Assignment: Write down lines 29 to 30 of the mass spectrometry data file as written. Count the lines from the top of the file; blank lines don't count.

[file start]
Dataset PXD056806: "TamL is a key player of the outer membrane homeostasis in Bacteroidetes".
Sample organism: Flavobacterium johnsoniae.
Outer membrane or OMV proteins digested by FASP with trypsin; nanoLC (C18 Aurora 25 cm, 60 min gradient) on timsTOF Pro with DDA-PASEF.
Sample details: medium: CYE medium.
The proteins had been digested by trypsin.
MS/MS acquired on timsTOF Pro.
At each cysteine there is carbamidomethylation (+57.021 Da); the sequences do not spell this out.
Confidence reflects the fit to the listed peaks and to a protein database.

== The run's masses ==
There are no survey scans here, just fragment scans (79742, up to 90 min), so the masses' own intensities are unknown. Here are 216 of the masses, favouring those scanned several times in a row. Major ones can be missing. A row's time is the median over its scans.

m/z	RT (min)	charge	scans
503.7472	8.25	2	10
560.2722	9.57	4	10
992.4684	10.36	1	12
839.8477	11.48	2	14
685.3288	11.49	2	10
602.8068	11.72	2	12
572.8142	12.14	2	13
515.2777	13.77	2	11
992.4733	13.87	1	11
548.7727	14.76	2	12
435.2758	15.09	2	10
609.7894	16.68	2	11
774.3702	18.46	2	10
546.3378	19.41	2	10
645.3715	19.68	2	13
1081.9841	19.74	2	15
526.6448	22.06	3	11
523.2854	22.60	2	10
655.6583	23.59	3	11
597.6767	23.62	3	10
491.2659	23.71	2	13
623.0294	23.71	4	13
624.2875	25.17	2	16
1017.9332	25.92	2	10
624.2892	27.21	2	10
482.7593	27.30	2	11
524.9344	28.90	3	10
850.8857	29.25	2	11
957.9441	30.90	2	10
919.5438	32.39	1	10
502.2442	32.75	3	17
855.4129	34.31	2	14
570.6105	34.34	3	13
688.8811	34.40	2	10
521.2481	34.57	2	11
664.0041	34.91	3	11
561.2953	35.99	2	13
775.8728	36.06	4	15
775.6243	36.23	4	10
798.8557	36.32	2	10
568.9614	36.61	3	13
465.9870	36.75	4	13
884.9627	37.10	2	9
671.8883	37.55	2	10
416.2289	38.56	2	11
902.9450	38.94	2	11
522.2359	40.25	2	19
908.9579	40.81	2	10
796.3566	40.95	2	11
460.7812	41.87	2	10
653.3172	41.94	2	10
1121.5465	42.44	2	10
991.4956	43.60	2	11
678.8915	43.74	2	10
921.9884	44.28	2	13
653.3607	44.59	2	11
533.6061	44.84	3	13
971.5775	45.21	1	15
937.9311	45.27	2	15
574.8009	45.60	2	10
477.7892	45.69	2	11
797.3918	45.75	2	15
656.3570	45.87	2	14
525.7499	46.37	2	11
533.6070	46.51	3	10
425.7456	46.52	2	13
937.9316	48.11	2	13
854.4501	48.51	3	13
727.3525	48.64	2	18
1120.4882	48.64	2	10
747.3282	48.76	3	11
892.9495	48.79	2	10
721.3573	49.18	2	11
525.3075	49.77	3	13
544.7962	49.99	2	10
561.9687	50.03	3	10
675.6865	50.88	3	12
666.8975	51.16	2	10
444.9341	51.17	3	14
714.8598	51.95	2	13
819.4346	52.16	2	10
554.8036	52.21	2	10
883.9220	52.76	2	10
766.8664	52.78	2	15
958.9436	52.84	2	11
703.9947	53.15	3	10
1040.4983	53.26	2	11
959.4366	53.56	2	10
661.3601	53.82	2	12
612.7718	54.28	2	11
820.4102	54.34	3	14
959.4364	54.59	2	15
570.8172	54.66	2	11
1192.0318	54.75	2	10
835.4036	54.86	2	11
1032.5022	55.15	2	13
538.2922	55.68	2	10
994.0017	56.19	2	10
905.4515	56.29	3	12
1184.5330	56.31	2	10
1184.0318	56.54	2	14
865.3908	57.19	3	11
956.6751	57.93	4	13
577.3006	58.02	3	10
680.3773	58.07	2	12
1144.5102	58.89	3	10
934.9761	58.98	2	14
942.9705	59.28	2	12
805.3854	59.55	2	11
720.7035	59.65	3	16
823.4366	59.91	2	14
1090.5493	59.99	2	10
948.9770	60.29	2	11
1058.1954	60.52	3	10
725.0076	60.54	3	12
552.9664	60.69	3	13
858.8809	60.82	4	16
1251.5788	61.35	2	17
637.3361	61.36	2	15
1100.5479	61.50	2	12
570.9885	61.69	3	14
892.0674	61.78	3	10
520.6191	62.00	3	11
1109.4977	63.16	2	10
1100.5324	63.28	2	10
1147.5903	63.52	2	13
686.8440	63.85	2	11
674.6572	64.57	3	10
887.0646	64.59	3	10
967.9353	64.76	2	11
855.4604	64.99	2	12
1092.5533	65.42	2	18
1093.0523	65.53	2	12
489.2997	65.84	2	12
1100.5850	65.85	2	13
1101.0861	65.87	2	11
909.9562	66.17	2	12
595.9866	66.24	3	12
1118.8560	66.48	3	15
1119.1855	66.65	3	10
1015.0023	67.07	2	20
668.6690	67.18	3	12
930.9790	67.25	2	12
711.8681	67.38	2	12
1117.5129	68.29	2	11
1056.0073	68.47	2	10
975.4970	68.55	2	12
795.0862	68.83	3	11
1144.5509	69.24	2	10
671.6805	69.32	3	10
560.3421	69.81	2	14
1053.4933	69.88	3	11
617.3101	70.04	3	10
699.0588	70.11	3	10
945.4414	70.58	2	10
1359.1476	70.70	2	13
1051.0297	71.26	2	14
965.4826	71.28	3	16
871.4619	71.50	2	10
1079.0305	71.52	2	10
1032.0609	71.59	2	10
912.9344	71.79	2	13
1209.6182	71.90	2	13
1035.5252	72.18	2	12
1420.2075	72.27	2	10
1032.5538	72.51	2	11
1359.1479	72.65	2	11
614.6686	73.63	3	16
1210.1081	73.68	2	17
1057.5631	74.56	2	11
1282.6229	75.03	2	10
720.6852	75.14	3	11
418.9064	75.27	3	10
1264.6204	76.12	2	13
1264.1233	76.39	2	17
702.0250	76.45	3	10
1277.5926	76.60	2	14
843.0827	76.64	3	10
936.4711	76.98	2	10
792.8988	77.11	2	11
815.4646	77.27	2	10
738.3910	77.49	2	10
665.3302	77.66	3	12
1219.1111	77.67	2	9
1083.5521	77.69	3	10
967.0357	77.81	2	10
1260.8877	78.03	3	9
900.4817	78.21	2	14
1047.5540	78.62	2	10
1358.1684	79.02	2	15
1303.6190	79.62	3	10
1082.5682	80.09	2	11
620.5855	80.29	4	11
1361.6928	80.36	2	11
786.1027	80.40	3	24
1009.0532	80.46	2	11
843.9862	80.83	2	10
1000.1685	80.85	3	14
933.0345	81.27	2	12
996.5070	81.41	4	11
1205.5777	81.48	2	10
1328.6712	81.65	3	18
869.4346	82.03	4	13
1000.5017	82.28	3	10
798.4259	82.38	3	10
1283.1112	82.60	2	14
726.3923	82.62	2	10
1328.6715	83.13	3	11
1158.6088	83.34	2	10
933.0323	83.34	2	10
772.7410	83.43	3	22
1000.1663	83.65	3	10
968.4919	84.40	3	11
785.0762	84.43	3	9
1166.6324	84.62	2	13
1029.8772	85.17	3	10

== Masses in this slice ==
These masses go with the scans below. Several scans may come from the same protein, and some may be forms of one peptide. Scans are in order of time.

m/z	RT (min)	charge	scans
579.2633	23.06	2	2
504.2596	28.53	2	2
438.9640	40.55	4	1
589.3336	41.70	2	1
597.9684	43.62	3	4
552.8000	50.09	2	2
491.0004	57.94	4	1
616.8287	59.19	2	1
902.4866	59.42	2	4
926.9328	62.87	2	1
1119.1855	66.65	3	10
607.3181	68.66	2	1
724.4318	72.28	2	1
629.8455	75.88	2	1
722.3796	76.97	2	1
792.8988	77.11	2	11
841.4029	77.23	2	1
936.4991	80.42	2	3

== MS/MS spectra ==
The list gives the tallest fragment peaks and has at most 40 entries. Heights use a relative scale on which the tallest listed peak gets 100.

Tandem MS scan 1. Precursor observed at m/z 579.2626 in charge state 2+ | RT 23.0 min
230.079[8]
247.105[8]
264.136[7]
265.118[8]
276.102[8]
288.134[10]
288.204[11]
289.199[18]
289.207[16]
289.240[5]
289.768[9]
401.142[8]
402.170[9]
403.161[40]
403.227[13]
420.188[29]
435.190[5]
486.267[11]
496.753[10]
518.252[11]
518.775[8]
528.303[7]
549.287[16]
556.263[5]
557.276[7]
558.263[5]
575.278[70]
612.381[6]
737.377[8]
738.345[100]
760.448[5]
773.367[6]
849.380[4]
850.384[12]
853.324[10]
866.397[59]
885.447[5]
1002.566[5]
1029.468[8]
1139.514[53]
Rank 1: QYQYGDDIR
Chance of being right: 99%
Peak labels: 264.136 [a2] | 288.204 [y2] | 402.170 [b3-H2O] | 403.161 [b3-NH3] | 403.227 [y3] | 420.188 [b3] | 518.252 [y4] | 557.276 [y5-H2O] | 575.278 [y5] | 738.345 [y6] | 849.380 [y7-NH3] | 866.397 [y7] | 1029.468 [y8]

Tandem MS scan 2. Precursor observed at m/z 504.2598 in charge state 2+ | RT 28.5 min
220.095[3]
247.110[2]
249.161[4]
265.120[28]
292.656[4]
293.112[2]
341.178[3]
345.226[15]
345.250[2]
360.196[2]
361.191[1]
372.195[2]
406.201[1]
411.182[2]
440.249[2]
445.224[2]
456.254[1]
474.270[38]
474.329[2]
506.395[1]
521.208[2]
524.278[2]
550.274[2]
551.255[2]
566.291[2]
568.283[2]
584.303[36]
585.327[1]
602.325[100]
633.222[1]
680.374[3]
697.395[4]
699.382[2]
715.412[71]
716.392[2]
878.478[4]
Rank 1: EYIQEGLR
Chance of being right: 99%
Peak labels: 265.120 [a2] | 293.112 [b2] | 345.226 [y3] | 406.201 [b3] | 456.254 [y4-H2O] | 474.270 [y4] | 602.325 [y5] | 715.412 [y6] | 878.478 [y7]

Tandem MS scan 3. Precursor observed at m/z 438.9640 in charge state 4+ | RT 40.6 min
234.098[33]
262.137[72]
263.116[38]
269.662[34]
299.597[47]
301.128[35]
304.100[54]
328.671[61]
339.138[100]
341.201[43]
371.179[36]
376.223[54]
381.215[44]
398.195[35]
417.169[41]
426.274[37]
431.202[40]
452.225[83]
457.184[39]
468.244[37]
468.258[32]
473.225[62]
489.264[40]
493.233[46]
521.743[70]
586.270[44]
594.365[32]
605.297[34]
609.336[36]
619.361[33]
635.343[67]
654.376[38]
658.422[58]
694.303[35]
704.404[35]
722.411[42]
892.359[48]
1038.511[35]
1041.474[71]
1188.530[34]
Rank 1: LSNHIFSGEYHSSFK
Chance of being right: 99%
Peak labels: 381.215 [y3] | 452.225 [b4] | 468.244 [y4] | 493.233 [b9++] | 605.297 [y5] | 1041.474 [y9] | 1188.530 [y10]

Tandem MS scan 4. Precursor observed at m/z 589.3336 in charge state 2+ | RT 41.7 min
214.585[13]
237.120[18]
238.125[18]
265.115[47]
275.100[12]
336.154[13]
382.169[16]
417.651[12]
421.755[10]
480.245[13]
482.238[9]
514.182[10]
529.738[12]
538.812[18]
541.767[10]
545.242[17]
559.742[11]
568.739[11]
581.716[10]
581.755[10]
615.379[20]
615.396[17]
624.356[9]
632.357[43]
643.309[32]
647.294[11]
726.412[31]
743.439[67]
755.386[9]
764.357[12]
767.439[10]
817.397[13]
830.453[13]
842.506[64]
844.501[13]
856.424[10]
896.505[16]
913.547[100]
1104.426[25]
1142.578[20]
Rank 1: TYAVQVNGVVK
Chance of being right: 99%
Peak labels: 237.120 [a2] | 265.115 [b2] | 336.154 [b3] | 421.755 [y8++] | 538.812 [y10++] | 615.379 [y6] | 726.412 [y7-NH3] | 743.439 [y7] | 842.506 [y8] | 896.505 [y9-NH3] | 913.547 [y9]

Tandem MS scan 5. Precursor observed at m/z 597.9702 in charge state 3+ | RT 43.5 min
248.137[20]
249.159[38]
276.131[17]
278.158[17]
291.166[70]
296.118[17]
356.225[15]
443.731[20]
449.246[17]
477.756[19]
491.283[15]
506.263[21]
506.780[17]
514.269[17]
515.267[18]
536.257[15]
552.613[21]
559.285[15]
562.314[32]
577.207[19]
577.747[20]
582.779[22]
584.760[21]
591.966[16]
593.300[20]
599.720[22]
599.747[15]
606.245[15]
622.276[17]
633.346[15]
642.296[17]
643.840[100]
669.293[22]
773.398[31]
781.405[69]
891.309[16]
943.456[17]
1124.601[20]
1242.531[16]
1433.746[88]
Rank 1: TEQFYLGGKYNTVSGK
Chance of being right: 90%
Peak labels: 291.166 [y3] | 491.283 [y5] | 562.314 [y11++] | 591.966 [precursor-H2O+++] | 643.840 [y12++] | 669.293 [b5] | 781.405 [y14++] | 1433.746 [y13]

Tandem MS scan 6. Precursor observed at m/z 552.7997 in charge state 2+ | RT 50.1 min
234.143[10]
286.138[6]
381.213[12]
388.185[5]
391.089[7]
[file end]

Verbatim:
523.2854	22.60	2	10
655.6583	23.59	3	11